If there’s one system that has consistently surprised, entertained and delighted me this year it’s my Wii. That upstanding little plinth of wand waggling fun has had more attention lavished upon it than my 360 as I traded blows with fellow assassins in No More Heroes 2: Desperate Struggle, screeched my heart out to Robyn songs on We Sing Encore or explored it’s back catalogue with New Super Mario Bros. Wii. The system just doesn’t get the respect it deserves from the hardcore market, with superb entertainment experiences being overlooked by an audience too jaded, too cynical and too lazy to invest time into seeking out said releases.
It seems an odd decision then to port TrackMania – a now seven year old racing title for the PC – to Nintendo’s console. What’s the audience here? Who is their demographic? Would most Wii owners even know about this series? To boot, the marketing for the title has been crushingly minimal, silently pushed out with little aplomb. Not that the makers have anything to be ashamed of, this is an excellent racing game with a few interesting twists and an almost abnormal level of acceptance and inclusion of the tech the Wii has under the bonnet.
If you aren’t familiar with the TrackMania series yet, it’s essentially a game of time trials on increasingly challenging courses, punctuated with loop-the-loops, walls of death and ridiculous jumps, all held together by a mesh of a smooth frame rate, a consistent physics engine and tight controls. If you were a junkie for Trials HD’s obsessive striving for perfect runs and faster times then TrackMania‘s numerous… err… tracks and fully featured level editor will be the compulsive equivalent of smoking crack. Full of rock bottom lows – like hitting restart for the fiftieth time in a row – to the sweetest ecstasies – smashing your friend’s once-thought-unbeatable time, TW may be the beginning of many a lost hour and many a broken friendship.
The friends you do still have you’ll be able to meet up with for a number of races, through the titles comprehensive although – at the time of writing achingly unpopulated – online mode. Though you can’t directly affect another player’s game as you’re essentially racing time trial ghosts, the added element of other players being visible on track lends a tangible quality to your opposition, helping enforce this competitive aspect much better than just times on leader boards. Taking to the track, dirt, sand, steel cages, castle ramparts and other surfaces the game has to offer feels different from material to material, with the choice of vehicles – F1, pick up truck, sports car etc – having significant affect on the driving model. Saying ‘different cars handle differently’ in a review isn’t usually particularly helpful, but in this instance different automobiles create fundamentally different game types to experience. Formula 1 style challenges call for fluid and smooth cornering, the rally car is liable to buckle up onto two wheels when taking a bend and the pick up truck can turn 90 degrees with the faintest press of the D-pad and the gentlest turn of the wheel. Tracks are tailored to these differences and feel more like puzzles at times than straight courses, the perfect antithesis to Gran Turismo’s po-faced realism, with an entire mode dedicated to what the developers call ‘platforming’, where the title’s focus on verticality is even further increased.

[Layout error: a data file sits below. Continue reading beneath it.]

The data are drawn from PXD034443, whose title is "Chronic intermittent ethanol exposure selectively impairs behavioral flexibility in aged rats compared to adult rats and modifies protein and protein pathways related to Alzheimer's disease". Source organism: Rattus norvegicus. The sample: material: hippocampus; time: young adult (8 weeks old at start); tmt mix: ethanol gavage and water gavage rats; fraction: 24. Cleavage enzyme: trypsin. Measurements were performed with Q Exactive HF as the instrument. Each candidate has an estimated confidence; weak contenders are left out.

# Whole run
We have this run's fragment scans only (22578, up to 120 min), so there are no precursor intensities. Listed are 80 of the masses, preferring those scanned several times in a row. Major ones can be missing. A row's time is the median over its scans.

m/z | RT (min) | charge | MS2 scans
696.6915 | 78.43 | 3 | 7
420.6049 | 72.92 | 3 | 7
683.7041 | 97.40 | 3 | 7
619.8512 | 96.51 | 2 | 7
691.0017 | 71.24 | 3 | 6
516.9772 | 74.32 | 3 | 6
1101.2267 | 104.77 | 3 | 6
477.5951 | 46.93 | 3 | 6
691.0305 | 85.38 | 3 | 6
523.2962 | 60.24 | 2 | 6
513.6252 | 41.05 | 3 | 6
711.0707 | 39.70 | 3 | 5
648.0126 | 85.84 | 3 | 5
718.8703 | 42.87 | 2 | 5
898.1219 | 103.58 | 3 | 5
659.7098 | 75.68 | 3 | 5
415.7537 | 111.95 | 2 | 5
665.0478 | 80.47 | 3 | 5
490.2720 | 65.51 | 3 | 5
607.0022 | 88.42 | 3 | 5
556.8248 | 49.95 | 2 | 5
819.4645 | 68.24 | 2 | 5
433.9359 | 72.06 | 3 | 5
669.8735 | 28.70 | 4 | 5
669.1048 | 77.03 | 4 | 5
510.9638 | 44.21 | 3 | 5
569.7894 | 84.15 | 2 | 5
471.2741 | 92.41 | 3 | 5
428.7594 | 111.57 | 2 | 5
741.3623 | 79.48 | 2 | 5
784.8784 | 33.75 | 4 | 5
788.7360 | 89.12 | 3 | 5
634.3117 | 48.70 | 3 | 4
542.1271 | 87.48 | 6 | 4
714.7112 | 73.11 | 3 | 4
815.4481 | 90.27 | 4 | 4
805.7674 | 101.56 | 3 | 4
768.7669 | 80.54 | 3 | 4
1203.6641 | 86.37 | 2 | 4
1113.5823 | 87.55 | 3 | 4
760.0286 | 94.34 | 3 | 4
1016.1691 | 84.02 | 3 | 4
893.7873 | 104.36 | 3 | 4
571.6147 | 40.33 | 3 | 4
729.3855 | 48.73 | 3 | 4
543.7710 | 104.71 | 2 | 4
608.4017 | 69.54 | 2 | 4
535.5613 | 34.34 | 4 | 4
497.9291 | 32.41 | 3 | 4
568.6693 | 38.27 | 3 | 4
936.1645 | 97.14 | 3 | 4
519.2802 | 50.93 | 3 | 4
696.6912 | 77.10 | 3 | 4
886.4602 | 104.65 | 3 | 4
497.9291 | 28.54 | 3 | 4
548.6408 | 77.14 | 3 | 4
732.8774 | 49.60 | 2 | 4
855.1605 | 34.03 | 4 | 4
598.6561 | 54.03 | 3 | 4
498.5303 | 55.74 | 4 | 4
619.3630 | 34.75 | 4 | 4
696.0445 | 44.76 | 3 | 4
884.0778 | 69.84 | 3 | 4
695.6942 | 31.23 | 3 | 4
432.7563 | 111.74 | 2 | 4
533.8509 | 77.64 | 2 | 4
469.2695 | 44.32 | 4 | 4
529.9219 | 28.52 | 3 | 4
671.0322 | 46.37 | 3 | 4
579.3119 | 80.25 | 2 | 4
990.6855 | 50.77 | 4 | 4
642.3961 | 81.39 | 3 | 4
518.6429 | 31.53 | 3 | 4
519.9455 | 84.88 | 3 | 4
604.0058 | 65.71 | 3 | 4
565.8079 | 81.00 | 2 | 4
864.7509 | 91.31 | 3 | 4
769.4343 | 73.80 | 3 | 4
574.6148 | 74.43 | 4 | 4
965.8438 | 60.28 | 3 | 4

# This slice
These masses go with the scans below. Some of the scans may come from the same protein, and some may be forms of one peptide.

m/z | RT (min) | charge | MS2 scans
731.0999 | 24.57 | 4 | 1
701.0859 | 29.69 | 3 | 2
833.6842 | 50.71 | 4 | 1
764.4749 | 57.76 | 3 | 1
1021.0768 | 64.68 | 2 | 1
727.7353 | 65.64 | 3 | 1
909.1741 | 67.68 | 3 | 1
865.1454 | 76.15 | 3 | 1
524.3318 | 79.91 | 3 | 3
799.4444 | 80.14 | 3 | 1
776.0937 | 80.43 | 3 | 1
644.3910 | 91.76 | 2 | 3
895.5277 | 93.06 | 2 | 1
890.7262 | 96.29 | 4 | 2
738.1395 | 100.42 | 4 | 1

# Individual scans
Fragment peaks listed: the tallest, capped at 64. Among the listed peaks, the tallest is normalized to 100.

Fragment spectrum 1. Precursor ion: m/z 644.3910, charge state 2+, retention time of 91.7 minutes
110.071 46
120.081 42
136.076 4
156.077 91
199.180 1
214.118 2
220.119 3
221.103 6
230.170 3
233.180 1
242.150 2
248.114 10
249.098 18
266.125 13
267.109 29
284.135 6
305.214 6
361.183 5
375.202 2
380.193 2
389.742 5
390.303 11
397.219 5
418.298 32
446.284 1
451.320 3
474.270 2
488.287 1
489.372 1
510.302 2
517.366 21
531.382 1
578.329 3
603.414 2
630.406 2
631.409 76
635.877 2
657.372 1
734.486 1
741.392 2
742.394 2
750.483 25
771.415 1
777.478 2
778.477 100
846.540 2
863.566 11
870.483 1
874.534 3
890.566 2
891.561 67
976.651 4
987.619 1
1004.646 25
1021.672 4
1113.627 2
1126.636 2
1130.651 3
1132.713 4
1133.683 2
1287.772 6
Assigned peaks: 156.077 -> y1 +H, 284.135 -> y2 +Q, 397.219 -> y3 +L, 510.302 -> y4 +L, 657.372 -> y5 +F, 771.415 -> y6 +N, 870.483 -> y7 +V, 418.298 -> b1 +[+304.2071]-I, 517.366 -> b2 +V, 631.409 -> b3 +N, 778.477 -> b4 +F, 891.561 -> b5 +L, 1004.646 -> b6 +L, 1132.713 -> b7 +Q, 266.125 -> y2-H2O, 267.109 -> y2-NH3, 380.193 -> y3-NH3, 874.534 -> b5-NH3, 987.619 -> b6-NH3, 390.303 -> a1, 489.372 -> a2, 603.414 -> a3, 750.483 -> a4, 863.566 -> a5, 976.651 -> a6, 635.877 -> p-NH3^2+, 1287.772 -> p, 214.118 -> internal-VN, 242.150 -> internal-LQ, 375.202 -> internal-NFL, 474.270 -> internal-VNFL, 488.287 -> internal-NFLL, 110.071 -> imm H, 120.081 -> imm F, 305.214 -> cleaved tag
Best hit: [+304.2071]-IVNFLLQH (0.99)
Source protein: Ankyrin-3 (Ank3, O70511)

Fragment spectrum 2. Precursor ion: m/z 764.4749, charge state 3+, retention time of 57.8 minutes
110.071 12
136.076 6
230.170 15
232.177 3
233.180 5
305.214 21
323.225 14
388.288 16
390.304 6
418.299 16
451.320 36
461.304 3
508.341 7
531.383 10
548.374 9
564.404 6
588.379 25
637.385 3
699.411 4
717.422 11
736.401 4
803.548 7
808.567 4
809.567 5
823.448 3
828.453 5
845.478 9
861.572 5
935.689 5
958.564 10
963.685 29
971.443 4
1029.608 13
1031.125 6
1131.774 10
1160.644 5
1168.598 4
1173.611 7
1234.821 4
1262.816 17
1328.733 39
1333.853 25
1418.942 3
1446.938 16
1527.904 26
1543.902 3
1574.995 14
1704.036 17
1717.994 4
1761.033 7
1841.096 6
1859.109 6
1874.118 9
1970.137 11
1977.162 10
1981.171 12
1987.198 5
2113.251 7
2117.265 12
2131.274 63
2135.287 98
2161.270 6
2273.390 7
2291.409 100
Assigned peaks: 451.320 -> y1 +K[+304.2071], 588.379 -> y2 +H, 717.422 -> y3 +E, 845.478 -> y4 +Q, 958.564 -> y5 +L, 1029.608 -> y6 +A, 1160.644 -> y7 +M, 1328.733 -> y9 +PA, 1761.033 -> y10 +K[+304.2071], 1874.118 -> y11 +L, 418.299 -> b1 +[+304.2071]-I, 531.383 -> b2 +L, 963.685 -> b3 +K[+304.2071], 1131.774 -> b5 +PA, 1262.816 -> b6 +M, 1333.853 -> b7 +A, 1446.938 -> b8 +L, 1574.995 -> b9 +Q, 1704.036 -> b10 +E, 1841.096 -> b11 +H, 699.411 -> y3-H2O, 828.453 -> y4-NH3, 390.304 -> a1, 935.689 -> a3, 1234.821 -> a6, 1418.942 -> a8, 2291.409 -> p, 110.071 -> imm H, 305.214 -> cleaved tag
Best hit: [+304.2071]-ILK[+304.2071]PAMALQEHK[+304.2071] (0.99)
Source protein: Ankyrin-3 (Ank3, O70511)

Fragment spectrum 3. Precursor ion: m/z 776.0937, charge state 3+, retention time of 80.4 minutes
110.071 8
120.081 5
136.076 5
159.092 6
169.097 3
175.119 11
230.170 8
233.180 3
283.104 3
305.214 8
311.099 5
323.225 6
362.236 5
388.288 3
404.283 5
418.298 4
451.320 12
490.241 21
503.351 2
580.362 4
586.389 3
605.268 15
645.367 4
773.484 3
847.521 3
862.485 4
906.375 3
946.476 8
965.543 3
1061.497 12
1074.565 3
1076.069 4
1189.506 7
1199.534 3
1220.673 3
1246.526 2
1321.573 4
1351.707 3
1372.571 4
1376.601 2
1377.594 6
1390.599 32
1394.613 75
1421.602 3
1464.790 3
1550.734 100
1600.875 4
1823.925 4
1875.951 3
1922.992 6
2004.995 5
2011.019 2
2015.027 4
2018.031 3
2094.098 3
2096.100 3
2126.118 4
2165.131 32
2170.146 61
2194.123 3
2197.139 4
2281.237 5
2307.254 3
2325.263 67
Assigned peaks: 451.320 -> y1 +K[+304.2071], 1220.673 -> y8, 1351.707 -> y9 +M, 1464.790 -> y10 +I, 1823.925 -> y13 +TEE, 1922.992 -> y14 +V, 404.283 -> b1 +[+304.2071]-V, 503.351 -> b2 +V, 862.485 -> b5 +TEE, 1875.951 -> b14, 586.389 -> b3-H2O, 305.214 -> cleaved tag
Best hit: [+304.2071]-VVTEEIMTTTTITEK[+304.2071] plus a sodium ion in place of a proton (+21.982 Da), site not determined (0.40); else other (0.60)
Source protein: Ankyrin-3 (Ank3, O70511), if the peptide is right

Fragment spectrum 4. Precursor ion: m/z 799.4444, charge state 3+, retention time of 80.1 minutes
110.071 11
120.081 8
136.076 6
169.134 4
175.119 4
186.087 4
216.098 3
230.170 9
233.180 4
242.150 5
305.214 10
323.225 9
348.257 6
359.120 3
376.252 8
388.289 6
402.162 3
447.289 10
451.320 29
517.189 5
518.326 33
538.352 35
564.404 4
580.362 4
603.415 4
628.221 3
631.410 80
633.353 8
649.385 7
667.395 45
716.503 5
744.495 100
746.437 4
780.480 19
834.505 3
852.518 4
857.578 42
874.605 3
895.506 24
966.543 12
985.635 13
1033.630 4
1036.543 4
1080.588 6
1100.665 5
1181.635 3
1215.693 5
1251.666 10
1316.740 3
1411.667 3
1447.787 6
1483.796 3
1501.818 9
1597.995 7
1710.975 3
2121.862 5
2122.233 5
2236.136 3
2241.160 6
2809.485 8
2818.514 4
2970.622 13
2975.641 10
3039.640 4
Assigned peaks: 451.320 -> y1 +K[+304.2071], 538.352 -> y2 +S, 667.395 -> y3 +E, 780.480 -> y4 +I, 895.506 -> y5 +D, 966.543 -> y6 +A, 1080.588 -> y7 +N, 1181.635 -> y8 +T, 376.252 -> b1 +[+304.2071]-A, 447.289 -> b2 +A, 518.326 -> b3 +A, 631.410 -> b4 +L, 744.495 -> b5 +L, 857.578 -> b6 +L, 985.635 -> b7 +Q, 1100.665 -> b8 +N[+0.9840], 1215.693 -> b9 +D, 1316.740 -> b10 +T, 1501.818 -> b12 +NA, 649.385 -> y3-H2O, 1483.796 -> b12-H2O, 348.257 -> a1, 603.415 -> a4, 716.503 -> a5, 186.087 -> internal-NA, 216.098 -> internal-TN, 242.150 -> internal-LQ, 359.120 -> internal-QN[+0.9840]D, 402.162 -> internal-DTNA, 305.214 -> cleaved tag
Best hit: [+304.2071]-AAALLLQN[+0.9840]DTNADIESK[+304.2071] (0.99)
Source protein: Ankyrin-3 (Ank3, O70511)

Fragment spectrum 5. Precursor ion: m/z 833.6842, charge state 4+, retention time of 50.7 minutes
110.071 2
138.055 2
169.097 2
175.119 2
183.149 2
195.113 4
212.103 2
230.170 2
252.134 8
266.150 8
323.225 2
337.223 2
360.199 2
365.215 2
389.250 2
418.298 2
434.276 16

TrackMania is what I’d call a ‘podcast game’, a title that you can happily mute the – fairly weak – audio and listen to your favourite podcast, catching up with your listening backlog while keeping your hands engaged. That’s not to say that the game is easy, far from it, TrackMania can be insanely challenging, especially obtaining the elusive gold medals rewarded for especially fast times, but generally a third place pass will be within the capabilities of most players after a few attempts, just before the frustration sets in. If you’re more of a creative type then the comprehensive track editor will allow you to make your own automotive Rubik’s cubes and pass them to friends via Wi-Fi, as well as create custom paint jobs for your vehicles, again, further enhancing this already full experience.
Considering you can grab this for just over £20 right now, it’s a no-brainer. The gameplay itself is impressive but the quality and quantity of content, slick presentation, spot-on controls, potential for community, online leader boards and the levels of customisation absolutely seals the deal. If you’re looking for a racer this winter, even taking Gran Turismo and Need For Speed: Hot Pursuit into account, you need to consider TrackMania for your four wheel thrills.
MLG Rating: 9/10
Platform: Nintendo Wii Release Date: 24/09/2010
Disclosure: Midlife Gamer were provided a physical copy of TrackMania for review purposes by the promoter. The title was reviewed over the course of five days on a Nintendo Wii. For more information on what our scores mean, plus details of our reviews policy, click here.